Steering

The steering system received a complete overhaul. Every part that wasn’t replaced was rebuilt. Since 1988, the steering column was a GM unit that had been modified to accept a universal joint on the bottom and a quick-release stub on the top. This helped to retain the look of being as “factory” as possible. The old column ran its course, and it was high-time to switch to a safer, collapsible racing steering column that wasn’t as bulky or heavy. To start, they had to get a steering column that was the proper length. The overall length of the old column and steering shaft assembly was 60 inches. The length of the steering column by itself was 36 inches. This gave them the measurement to order the proper length column. The guys chose a safer steering column and steering hub from Sweet Manufacturing to replace the old GM steering- column setup. The quick-release hub was adapted to the mid-’70s Olds Cutlass Supreme steering wheel Big Red has been using since 1988. The collapsible steering shaft is much safer than the old factory column, and is a welcomed upgrade. The old Stiletto steering rack had been in service since the beginning. The mount was simple, but effective. No parts will go back on Big Red unless they’ve been rebuilt, replaced, or meticulously inspected. The company doesn’t offer this steering unit any longer, so it was sent to its new parent company, Chassis

Shop, for a complete rebuild. This particular model is no longer in production, so replacement wasn’t an option. It didn’t seem to need a rebuild, but it was time to get it checked. It came back with a great bill of health. The repair document stated, “It was in excellent condition mechanically” and “the rack and pinion showed NO wear.” They performed some upgrades along with the standard service. The Big Red team was excited to know that the rack was in great shape. It meant that there wouldn’t be a bunch of fab work to install something else in its place. After years of service, it was time to replace the old block-and-pin steering U-joints with new roller bearing units from Chassis Shop. Unfortunately, the new ones are a little larger diameter. This threw a wrench — actually a grinder — into their plans. The frame had to be clearanced for the new U-joint. Then Dave welded a new plug in the frame and the guys touched up the powdercoating with paint. The upper steering joint at the column also was replaced with a new unit from Sweet Manufacturing. When he was swapping the old GM column with the new Sweet Manufacturing column, Tim had to fabricate an all-new steering mount and hang it off the cage bar behind the dashboard. To give the new Sweet column a factory look, Dave went the extra mile and fabricated a column cover out of aluminum.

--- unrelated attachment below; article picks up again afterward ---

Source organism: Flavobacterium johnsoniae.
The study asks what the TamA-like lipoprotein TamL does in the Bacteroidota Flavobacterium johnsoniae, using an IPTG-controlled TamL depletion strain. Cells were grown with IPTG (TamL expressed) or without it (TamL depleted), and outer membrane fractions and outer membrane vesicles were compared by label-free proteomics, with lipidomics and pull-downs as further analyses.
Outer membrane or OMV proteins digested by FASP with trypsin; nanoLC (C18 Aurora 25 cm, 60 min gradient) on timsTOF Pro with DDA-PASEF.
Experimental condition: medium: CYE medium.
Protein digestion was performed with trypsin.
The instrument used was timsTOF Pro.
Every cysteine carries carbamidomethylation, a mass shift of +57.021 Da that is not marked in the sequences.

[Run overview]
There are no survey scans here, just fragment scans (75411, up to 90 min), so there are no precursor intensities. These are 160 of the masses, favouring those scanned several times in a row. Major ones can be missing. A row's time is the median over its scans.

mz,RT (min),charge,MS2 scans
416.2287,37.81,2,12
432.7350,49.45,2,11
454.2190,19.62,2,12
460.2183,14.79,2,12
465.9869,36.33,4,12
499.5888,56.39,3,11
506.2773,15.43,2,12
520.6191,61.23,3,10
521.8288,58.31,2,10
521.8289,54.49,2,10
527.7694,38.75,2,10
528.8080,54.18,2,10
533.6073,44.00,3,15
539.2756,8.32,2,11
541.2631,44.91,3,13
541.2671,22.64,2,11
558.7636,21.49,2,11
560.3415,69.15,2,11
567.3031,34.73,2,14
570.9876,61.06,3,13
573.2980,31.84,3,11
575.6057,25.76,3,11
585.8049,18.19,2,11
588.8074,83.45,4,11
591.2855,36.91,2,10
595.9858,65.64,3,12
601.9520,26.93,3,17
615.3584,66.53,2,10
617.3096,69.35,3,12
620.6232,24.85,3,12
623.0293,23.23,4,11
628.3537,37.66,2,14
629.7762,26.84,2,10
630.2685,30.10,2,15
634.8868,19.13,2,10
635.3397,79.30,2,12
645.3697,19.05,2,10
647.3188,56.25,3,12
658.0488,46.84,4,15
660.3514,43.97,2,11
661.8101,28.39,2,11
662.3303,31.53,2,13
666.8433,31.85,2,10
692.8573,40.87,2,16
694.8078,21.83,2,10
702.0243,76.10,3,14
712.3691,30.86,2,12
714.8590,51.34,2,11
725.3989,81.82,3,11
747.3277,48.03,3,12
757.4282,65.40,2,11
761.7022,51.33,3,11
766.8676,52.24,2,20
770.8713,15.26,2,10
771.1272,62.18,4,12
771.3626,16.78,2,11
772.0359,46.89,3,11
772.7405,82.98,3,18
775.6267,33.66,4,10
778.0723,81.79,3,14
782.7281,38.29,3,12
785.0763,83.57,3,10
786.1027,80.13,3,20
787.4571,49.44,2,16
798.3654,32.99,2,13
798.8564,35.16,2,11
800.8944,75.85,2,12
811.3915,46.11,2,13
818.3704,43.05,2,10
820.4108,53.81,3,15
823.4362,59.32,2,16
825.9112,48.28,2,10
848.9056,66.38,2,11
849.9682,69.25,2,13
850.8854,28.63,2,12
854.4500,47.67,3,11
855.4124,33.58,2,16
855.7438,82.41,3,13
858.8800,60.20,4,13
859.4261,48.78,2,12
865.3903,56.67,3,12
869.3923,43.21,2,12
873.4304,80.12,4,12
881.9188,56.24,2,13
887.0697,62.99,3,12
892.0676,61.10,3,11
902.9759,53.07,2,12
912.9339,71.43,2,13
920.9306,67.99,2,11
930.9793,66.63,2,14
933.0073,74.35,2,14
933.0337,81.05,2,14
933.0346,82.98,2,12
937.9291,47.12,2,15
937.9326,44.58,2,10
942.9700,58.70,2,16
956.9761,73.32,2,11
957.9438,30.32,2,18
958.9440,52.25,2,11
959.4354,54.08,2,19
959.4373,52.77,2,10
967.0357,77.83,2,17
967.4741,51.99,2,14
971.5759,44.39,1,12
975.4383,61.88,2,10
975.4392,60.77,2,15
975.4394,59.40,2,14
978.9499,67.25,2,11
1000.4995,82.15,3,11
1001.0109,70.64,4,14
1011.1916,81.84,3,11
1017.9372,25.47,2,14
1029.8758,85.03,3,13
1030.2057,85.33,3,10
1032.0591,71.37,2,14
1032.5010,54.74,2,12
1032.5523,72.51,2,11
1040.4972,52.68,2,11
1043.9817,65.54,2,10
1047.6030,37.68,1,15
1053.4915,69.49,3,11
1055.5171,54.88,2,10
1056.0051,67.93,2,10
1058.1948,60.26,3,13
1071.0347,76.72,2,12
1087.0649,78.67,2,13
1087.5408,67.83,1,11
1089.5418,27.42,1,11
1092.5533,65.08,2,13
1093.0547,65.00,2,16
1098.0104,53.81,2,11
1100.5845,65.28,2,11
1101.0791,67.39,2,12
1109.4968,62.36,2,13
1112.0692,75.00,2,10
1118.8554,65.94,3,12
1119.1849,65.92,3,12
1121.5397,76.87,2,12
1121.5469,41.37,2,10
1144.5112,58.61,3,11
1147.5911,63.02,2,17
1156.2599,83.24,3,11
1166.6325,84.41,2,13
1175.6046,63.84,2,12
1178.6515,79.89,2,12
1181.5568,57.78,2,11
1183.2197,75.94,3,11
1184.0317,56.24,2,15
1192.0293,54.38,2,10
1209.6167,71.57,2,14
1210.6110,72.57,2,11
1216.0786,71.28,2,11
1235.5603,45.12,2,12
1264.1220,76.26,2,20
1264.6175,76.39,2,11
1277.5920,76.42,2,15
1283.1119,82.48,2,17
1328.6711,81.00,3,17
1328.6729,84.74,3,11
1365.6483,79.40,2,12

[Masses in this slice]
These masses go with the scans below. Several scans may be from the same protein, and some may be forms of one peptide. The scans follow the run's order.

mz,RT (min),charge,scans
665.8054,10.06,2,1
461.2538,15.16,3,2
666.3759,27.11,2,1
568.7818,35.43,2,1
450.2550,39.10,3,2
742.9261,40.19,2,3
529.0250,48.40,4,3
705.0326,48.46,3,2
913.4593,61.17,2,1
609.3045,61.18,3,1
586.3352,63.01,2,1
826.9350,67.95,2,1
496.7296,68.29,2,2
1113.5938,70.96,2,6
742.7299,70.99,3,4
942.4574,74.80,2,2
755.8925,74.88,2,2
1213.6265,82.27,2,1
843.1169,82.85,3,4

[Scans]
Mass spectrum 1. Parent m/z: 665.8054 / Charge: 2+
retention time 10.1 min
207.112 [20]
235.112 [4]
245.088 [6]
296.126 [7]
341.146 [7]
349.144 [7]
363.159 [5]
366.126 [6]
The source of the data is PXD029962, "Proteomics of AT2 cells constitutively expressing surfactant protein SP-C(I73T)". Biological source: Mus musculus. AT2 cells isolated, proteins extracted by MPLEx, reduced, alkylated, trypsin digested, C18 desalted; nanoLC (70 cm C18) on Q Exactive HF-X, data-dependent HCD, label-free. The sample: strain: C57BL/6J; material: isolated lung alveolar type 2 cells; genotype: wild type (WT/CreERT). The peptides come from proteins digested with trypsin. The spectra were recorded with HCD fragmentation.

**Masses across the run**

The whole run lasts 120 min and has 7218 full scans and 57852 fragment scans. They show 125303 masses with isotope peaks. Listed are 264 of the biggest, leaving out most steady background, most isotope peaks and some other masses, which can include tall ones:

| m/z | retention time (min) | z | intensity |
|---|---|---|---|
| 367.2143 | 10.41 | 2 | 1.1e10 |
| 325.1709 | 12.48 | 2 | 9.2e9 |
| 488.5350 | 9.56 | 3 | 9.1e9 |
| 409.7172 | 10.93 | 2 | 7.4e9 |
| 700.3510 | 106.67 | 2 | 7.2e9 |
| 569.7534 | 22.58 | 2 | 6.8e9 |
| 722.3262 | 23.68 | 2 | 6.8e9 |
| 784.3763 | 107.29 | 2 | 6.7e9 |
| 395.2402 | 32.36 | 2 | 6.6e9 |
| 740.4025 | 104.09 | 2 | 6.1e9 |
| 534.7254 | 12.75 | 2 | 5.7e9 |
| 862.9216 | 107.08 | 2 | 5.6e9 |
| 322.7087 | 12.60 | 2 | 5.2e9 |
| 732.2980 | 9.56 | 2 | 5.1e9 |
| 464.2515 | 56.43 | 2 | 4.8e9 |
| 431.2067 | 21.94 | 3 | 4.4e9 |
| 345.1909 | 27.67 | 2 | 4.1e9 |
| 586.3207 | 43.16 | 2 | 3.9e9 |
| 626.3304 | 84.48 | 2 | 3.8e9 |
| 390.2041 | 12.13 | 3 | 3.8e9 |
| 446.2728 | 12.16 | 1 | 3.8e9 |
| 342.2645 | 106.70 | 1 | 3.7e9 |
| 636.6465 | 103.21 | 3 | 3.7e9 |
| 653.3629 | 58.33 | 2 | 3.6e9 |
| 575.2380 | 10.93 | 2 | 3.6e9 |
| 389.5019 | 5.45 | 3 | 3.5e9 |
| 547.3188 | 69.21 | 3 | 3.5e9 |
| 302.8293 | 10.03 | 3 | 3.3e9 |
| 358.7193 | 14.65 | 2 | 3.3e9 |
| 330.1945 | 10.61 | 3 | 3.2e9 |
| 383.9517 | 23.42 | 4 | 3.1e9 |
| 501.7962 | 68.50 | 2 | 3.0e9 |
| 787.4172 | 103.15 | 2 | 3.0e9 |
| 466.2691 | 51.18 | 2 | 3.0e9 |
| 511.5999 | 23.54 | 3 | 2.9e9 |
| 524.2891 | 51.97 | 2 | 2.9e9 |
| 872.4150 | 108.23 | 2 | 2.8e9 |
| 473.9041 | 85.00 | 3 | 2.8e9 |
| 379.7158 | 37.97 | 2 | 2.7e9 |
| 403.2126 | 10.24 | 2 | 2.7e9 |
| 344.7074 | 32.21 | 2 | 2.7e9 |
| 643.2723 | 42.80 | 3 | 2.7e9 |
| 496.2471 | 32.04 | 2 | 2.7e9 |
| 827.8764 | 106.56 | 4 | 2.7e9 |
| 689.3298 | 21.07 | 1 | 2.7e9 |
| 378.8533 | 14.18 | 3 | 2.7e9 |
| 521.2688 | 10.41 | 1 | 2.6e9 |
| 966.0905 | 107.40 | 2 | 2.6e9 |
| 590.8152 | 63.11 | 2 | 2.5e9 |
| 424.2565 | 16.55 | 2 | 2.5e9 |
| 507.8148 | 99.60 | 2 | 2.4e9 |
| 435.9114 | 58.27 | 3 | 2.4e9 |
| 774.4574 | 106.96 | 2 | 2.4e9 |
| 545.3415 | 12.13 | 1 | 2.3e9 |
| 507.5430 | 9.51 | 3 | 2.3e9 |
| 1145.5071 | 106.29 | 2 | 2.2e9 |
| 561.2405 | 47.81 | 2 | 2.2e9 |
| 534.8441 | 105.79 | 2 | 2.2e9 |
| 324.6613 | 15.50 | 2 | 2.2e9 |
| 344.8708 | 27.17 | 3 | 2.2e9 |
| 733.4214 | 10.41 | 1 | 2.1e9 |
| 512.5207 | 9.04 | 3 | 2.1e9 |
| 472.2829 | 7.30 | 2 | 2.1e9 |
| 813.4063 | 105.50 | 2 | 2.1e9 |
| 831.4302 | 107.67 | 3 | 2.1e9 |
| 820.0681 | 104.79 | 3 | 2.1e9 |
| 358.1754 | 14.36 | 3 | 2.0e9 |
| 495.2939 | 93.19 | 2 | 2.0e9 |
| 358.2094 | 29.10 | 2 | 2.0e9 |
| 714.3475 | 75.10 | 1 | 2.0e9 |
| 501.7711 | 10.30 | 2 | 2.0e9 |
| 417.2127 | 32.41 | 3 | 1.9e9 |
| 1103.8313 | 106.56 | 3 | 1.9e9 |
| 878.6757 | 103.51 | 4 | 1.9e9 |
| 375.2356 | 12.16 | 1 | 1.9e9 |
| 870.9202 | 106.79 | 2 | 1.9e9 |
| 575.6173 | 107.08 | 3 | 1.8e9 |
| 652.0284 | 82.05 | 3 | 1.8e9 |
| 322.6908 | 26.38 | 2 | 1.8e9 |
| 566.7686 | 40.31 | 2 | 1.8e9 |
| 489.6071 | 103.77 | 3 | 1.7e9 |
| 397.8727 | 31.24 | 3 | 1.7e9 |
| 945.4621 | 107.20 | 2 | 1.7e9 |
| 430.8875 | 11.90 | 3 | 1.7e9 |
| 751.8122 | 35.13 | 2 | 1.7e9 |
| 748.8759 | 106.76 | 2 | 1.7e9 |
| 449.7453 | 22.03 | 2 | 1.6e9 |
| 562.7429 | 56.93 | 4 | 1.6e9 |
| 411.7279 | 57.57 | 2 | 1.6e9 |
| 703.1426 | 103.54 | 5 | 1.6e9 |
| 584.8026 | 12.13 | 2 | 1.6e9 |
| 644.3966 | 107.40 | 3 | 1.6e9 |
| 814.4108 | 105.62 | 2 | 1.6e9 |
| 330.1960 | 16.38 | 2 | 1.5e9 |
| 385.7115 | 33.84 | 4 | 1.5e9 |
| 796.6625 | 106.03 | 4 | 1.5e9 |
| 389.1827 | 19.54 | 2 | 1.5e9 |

He used two different diameter pieces of tubing and performed his metalworking magic to make a smooth transition between the two. Tim painted the cover black to mimic the factory column and match the dash, and installed it over the column. To weld the new roller bearing steering joint to the steering shaft, Dave used an old trick to keep from overheating the joint and all the grease in the bearings. He submerged the steering joint in a cool-water bath and proceeded to weld the joint and shaft together. The result was a weld with great penetration, and the joint didn’t get overheated.

From the back, the factory firewall is still visible. Big Red is a race car, but it’s still as much a ’69 Camaro as possible. The new column goes right through the firewall at the same angle and location as the stock column. Dave welded a new reinforcement plate to the face of the firewall so the lower steering column bearing could be solidly mounted. Once the steering rack was mounted and the lower steering column bearing was installed in the firewall, Dave could finish the steering shaft. He already welded the joint to the lower end of the shaft; the next job was installing the

upper steering joint. Measure twice and cut once. He used the same cooling bath technique to weld the joint to the top of the shaft then bolted the assembly to the bottom of the steering column. When RJ stopped by the shop, Dave and Tim had him get in the car so they could adjust the steering column length to fit him perfectly. The beauty of the Sweet column is its adjustability. If RJ prefers to have the steering wheel closer at Pikes Peak, but further away at Mojave, the new steering column will allow those changes